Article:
Six Roman tour operators climbed on Rome's Colosseum on 7 December to protest against an order banning them from approaching tourists on the streets to sell them their packages. The decree, passed by Rome's municipality in November, came just before the Holy Year, due to start on 8 December and to last almost one year, when millions of pilgrims and tourists are expected to flock to the Italian capital as well as to the Vatican.

The demonstrators belong to an increasing number of tour operators ''hunting'' for tourists near Rome's landmarks to sell them special skip-the-line tours to the most popular monuments and museums of the Eternal City. The protesting operators – who claim their activity is totally legal – were banned from approaching tourists in the streets, including near the Colosseum and St Peter's Square.

''Our protest began right after the decision, taken on November 25 and made even tougher on 5 December, to ban tour operators from promoting their skip-the-line tourist visits offers in the streets, something we do legally by pre-buying all the tickets,'' said Stefano Donghi, one of the protesters.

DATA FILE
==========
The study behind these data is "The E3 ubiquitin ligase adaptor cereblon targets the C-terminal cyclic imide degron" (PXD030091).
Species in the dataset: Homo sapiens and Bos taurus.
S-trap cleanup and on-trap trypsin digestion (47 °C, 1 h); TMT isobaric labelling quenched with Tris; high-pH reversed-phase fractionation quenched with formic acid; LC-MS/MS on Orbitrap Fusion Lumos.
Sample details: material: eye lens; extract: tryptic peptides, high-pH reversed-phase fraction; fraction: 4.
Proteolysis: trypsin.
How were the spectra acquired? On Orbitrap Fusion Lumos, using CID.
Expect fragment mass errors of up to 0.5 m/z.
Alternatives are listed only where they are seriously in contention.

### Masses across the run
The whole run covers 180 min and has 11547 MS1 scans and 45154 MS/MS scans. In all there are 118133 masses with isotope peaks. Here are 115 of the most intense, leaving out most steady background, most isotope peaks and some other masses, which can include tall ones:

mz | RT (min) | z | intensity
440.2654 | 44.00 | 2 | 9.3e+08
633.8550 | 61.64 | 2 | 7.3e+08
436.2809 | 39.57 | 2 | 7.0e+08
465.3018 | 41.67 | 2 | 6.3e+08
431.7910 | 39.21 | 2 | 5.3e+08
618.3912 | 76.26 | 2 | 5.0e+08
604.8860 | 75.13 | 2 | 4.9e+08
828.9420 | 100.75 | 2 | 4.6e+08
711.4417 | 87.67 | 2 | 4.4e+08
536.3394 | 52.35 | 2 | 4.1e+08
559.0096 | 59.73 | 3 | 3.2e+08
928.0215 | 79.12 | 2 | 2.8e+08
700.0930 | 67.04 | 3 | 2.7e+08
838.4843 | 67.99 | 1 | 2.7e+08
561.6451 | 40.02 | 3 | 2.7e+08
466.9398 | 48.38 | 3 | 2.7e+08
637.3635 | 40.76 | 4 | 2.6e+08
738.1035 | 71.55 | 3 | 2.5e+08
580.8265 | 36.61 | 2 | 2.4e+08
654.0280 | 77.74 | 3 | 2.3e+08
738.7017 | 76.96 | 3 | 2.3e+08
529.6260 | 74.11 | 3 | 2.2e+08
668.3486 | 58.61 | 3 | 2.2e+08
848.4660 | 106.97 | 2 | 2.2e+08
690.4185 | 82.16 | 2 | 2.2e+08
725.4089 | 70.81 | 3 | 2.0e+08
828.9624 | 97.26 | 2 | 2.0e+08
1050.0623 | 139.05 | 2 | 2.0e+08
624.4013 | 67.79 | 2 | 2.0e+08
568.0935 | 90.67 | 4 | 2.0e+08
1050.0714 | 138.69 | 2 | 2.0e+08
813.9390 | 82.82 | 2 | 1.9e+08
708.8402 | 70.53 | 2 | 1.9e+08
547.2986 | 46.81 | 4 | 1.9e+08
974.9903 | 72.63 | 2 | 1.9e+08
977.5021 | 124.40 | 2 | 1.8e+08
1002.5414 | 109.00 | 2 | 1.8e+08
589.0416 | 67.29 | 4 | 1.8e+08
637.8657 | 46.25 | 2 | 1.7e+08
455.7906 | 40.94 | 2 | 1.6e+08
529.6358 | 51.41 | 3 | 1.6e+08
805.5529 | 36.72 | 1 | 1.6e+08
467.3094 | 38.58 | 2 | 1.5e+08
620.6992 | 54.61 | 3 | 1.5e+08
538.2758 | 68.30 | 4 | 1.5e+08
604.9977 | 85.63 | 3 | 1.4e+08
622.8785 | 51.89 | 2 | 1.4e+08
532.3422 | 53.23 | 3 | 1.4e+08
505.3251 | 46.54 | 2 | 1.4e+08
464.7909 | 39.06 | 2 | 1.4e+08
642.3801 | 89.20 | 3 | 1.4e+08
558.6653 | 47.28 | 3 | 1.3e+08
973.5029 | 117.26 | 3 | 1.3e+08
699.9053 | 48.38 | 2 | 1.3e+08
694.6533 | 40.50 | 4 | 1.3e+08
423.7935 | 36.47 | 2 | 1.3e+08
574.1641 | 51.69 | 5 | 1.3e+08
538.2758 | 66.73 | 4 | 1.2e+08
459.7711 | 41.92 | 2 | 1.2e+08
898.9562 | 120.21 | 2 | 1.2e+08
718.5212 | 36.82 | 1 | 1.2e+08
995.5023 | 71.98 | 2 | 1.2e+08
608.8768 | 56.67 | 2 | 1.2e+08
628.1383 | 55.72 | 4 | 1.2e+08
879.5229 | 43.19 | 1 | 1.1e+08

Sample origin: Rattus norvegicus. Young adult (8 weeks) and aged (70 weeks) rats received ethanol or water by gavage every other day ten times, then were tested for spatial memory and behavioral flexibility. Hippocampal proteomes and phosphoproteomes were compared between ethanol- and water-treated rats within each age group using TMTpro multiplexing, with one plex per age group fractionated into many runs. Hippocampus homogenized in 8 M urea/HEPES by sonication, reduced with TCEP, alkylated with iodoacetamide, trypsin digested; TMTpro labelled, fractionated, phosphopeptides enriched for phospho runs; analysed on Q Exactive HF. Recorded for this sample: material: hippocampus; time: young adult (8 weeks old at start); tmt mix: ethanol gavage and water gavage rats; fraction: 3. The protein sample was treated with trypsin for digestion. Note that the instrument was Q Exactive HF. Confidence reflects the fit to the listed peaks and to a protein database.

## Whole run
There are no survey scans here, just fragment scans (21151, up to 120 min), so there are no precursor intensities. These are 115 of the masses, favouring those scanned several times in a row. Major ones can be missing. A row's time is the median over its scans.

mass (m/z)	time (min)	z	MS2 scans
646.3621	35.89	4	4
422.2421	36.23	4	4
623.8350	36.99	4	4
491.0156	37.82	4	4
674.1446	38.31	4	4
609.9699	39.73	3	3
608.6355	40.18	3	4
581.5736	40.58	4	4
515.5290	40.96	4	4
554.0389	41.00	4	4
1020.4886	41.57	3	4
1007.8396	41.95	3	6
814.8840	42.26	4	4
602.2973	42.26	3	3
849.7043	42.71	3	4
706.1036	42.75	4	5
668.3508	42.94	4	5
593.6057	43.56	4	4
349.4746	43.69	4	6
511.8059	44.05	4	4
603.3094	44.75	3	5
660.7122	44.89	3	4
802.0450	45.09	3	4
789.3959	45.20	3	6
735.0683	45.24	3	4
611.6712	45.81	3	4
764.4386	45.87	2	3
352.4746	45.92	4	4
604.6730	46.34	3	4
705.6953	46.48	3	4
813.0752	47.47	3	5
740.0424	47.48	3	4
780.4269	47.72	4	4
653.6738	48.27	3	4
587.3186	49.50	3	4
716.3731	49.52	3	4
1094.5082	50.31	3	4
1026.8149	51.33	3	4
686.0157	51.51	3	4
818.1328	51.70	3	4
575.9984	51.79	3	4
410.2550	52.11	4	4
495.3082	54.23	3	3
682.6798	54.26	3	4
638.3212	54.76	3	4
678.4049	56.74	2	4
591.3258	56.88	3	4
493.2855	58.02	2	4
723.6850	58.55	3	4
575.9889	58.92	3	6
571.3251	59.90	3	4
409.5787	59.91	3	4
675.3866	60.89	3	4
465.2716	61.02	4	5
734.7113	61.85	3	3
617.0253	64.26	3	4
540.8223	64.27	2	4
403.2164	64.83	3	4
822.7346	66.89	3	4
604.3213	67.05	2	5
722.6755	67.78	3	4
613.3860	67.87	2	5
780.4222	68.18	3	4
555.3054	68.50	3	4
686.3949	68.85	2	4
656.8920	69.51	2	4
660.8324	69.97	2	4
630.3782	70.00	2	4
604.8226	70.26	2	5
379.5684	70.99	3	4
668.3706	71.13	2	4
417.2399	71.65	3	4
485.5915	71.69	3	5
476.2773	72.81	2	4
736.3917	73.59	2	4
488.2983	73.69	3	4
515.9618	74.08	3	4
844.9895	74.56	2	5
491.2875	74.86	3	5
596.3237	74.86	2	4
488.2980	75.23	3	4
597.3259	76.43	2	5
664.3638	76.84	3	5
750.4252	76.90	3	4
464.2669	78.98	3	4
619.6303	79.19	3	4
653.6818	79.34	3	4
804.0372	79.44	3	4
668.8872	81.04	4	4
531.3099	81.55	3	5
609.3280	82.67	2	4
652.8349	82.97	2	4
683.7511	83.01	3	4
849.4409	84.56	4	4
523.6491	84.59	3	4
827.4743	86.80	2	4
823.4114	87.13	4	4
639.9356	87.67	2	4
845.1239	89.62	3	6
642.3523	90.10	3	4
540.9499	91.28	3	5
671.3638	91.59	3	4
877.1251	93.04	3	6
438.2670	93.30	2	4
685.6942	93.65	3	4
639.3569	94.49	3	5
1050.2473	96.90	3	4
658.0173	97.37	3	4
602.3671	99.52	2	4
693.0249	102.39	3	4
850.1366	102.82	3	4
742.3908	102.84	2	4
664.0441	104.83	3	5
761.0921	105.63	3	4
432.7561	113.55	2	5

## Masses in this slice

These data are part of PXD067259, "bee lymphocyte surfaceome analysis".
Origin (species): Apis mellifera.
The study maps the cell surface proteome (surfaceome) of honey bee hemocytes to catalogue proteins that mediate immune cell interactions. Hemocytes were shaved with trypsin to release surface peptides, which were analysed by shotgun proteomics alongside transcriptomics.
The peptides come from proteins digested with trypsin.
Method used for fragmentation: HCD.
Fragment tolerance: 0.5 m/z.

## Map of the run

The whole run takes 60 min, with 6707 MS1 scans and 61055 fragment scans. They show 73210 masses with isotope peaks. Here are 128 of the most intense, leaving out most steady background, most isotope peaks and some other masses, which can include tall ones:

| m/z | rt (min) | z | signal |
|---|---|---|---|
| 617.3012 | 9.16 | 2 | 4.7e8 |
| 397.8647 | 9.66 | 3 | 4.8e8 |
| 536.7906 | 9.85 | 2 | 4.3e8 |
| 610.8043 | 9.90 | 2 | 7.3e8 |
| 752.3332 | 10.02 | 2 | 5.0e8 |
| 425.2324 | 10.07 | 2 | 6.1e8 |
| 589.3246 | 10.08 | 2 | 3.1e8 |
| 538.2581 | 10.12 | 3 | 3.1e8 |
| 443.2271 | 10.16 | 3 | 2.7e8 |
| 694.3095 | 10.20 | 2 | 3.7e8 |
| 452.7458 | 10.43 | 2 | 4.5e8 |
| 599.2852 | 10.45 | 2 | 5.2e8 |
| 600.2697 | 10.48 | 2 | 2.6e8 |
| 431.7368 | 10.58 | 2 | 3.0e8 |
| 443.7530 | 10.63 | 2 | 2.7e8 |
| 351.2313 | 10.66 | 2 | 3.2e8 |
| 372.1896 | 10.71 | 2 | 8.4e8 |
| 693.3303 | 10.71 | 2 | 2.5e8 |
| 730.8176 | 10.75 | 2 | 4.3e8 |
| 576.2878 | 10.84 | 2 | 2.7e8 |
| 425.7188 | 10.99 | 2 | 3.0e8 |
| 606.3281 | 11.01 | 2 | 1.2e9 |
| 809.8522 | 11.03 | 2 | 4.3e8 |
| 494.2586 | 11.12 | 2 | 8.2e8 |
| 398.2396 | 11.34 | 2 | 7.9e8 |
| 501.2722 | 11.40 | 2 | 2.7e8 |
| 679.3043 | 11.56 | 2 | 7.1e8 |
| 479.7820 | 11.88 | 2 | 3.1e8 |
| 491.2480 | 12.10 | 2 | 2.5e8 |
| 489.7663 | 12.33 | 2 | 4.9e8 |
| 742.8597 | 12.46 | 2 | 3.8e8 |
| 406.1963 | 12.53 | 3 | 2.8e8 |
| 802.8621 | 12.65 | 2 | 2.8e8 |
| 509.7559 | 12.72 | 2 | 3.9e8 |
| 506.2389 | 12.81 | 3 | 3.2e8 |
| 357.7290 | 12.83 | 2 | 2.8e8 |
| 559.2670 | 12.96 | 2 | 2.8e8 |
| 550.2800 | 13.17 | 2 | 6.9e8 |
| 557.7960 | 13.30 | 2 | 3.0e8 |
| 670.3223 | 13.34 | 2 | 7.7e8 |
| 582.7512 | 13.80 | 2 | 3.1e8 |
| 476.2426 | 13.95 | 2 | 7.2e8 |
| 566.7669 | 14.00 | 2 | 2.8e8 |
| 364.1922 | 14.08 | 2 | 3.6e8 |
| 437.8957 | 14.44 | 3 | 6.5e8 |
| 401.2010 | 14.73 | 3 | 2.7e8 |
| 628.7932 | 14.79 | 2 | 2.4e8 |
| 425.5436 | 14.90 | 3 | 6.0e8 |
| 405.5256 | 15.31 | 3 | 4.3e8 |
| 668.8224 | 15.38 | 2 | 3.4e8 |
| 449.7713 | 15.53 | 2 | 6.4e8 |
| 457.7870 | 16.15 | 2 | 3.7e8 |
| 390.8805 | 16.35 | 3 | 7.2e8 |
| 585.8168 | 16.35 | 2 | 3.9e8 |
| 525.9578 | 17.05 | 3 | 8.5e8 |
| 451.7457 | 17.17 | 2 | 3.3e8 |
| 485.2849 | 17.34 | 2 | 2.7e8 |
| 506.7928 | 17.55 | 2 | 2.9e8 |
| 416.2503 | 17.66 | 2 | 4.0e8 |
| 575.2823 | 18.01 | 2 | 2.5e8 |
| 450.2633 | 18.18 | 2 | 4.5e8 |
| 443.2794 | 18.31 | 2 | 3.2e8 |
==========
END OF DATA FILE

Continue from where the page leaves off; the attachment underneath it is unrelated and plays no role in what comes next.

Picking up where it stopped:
He said the protest would end only after a formal commitment from authorities to let them back to work in Rome's streets. Research firm Censis has forecast the Jubilee will draw 33 million people to Rome, but a growing number of officials believe the actual number of visitors might be closer to 13 million – the same number as in any normal year. Hoteliers say early bookings were low and some had received cancellations after the Paris attacks.